As Guyana inches towards a 2020 commencement of the exploitation of what has been determined to be a potentially fortune-changing oil find, some of the major players in the industry were discussing what is widely believed to be significant global movement towards a historic shift in the demand for oil and oil products driven by growth in the world’s major markets.
On Friday, at the Seventh International Seminar of the Organization of Petroleum Exporting Countries (OPEC) in Vienna, Austria, officials within one of the world’s most influential cartels were discussing the global growth in demand for oil and its derivatives and what the experts believe are the prospects for a bright future for the industry given signs of robust global economic growth.
All of this was happening even as ExxonMobil was announcing its eighth oil discovery offshore Guyana at the Longtail-1 well, opening the way for further resource development in the southeast area of the Stabroek Block. The US company announced that it had encountered around 256 ft (78 m) of high-quality, oil-bearing sandstone reservoir. The well was safely drilled to 18,057 ft (5,504 m) depth in 6,365 ft (1,940 m) of water after drilling had commenced on May 25.
A senior company official is quoted as saying that the Longtail discovery is in close proximity to the Turbot discovery southeast of the Liza field and that the results are under evaluation though it is already felt that the combined estimated recoverable resources of Turbot and Longtail will exceed 500 million barrels of oil.
It has been reported that ExxonMobil is moving to add another exploration vessel offshore Guyana to the Stena Carron drillship, a move that would bring the number of drill ships on the Stabroek Block to three and which would further underline the extent of the significance which the company attaches to its operations offshore Guyana. The new vessel will reportedly support exploration activities in the block’s various presumed high-value prospects.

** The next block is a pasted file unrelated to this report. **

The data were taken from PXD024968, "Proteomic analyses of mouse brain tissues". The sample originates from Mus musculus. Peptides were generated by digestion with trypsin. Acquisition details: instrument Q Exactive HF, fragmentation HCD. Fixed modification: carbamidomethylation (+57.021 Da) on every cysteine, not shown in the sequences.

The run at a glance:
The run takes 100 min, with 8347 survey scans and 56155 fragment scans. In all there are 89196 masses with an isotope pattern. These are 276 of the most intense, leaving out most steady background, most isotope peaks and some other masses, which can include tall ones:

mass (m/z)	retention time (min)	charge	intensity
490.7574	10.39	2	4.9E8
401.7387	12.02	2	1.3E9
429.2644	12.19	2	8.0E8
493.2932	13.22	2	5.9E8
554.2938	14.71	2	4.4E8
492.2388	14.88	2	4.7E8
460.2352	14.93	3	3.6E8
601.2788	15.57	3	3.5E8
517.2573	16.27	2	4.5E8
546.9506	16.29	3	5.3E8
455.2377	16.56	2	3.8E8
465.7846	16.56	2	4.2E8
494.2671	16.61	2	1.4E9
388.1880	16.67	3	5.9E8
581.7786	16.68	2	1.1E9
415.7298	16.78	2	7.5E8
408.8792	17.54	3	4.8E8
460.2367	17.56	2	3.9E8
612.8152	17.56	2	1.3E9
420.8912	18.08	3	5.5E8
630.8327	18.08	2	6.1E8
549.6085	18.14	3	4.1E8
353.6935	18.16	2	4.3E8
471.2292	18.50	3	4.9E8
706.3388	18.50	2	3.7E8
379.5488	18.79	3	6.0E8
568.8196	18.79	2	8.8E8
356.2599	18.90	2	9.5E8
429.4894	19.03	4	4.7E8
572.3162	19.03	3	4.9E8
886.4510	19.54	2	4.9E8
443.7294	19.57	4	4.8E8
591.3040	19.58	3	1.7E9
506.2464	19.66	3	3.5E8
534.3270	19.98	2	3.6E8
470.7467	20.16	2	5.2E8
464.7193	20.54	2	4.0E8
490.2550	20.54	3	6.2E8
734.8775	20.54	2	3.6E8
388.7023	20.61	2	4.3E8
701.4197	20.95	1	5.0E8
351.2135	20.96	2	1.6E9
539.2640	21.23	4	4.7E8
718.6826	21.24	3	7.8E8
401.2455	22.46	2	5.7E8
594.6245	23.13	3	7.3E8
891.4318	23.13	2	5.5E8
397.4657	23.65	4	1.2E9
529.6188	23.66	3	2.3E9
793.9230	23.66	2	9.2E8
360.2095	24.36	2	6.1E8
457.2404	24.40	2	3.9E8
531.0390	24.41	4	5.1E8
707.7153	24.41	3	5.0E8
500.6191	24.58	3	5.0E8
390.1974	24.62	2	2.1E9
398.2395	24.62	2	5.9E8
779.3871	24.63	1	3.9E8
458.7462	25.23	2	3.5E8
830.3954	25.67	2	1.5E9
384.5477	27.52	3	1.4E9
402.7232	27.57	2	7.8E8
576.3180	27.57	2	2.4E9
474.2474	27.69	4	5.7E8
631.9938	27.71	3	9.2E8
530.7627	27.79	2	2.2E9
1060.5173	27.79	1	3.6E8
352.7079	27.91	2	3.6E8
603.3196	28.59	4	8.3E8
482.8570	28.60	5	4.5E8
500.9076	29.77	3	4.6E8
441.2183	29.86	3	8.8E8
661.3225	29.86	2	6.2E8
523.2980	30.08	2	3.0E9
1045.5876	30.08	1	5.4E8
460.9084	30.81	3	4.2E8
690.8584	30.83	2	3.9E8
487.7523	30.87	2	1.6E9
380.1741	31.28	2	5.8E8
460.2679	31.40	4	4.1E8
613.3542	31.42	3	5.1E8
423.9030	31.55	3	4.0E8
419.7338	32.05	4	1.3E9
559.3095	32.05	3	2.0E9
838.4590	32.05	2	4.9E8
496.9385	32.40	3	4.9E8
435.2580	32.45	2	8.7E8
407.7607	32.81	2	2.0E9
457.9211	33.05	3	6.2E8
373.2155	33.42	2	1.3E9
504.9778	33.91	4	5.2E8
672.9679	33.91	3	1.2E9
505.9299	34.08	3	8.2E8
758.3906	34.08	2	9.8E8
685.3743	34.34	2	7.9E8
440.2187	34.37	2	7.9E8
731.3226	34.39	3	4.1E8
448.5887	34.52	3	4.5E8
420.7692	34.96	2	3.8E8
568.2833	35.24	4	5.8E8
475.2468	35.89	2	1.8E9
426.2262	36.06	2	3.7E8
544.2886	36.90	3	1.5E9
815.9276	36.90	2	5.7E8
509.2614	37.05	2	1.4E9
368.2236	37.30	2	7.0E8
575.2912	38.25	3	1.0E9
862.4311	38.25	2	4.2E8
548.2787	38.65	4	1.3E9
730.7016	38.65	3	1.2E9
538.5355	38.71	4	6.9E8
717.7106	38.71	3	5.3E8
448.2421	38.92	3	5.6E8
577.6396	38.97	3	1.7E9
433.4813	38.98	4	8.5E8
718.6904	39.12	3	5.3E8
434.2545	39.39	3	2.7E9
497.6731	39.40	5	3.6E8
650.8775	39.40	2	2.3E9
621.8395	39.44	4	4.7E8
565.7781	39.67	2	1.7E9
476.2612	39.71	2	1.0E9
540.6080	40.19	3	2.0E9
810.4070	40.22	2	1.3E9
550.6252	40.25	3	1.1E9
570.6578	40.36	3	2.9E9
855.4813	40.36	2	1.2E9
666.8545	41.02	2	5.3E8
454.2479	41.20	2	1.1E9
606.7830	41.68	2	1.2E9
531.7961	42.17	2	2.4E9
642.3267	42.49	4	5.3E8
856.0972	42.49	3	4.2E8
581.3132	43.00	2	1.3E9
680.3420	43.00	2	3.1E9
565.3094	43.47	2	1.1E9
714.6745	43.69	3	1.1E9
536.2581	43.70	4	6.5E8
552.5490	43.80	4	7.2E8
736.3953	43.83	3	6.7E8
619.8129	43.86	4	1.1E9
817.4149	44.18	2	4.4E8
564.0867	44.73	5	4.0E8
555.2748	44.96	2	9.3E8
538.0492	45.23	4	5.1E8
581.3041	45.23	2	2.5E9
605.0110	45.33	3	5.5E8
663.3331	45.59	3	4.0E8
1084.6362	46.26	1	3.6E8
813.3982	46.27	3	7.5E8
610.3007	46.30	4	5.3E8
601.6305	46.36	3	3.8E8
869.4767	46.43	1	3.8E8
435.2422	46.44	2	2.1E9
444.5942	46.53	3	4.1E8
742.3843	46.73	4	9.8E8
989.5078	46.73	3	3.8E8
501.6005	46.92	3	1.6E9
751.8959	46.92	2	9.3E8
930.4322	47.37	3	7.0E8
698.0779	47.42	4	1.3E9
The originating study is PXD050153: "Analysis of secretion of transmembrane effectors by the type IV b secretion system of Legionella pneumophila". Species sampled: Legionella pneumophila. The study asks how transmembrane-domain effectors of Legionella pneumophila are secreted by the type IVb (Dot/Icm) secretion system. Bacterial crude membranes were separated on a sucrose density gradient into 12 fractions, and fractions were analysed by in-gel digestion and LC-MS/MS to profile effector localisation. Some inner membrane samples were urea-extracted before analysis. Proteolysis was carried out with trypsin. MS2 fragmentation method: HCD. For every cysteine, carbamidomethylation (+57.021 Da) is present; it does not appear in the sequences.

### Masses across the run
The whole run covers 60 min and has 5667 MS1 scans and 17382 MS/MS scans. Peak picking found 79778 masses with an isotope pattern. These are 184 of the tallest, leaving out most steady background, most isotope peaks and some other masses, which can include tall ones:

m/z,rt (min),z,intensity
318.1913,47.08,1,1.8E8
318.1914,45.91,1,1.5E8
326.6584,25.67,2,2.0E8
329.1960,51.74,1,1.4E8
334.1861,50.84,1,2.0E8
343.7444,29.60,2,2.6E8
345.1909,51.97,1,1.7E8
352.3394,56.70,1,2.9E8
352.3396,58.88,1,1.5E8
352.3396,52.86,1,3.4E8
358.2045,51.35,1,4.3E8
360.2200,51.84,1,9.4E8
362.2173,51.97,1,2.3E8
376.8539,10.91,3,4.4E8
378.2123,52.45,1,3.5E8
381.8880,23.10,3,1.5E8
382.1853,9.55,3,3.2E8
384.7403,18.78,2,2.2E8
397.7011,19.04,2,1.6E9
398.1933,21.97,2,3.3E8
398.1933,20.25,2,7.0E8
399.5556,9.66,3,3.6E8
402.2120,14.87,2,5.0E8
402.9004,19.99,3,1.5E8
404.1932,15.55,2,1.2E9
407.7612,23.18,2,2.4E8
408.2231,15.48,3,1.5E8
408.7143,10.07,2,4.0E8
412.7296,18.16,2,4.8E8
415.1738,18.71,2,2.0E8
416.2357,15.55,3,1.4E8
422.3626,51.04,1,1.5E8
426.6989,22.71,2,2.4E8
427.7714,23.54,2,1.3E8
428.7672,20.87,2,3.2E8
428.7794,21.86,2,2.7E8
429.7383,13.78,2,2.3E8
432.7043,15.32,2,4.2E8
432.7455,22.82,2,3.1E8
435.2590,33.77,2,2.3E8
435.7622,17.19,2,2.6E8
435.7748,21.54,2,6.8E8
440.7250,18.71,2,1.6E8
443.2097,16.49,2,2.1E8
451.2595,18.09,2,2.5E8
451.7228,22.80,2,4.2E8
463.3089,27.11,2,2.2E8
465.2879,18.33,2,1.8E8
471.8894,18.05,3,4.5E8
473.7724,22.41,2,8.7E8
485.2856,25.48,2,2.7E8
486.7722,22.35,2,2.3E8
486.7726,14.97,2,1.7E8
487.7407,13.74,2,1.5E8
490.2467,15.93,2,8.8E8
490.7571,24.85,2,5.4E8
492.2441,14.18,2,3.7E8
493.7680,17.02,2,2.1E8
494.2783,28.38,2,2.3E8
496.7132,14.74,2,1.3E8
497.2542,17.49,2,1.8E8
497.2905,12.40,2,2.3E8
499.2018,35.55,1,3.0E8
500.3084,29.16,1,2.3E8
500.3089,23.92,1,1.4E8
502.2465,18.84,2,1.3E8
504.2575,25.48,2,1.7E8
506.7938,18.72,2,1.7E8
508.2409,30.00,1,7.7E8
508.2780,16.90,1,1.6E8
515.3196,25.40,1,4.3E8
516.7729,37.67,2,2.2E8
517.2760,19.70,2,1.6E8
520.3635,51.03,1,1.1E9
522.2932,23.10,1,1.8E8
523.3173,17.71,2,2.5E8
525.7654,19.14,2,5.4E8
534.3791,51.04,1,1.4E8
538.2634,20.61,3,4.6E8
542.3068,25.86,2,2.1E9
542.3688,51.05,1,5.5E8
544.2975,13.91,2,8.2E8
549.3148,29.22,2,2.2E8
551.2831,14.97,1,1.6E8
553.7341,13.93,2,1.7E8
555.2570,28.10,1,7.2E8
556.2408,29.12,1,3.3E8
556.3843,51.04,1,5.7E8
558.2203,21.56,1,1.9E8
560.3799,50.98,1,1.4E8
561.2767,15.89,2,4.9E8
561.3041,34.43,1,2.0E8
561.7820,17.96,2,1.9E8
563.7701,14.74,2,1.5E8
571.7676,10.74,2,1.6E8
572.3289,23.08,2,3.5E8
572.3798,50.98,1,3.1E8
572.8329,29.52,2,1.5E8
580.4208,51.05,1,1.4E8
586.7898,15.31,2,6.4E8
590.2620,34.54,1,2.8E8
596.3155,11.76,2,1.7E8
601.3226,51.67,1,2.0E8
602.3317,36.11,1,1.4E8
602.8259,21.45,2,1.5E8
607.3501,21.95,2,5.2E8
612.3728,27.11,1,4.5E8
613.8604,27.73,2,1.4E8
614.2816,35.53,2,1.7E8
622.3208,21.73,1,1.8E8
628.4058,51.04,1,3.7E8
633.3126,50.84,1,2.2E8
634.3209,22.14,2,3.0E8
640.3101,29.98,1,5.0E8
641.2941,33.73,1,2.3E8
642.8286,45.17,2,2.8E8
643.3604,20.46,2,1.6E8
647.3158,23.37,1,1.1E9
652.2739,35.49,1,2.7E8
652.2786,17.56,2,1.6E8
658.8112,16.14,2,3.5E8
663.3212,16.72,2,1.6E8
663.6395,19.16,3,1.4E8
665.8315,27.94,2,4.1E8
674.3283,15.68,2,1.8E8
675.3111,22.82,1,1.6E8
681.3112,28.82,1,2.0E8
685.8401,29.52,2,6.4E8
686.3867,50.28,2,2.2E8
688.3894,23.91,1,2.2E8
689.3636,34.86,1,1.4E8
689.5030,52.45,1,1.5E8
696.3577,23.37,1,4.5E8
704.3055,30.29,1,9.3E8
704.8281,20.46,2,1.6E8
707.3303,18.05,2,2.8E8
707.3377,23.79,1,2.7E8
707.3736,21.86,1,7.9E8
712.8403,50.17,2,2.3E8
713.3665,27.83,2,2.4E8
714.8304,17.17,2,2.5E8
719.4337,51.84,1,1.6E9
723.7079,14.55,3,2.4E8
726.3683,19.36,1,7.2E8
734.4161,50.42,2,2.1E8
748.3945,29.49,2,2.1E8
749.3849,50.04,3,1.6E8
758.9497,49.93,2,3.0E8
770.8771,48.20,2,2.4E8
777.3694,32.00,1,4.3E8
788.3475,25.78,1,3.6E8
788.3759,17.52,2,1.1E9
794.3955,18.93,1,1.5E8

As news of the country’s eighth significant oil find generated further excited local chatter about what is now widely believed to be Guyana’s ‘rags to riches’ prospects, a report from the industry specialists oil and gas people.com was itself raising expectations for the longer – term prospects for the oil and gas sector arising out of the deliberations of the Vienna OPEC meeting and more particularly the view that the global economic outlook provides good reason for optimism about the future of the commodity. The views at the OPEC forum appeared to centre around the expectation that current growth trends in the world’s major economies is reinforcing demand not only for oil but for all of the products along its value chain.
In Guyana, sustained and vigorous public discourse about the country’s relationship with ExxonMobil and what Guyana can anticipate from the various contractual arrangements associated with oil recovery has also been attended by ExxonMobil’s own public relations effort during which it has been stressing the important role that the Guyanese business community and local contractors to the oil sector have been playing in the company’s local operations. Among its disclosures are what it says has been its expenditure, along with its project partners, of more than US$24 million with more than 300 local suppliers last year. The company has also alluded to the opening of its Centre for Local Business Development in Georgetown, the objective of which, according to a June 22 Oil Industry News report is “to promote the establishment and growth of small- and medium-sized local businesses.” The report says that ExxonMobil’s priorities in Guyana “are focused on enabling local workforce and supplier development and collaborating with government to support the growth and success of its economy, both in the energy and non-energy sectors.”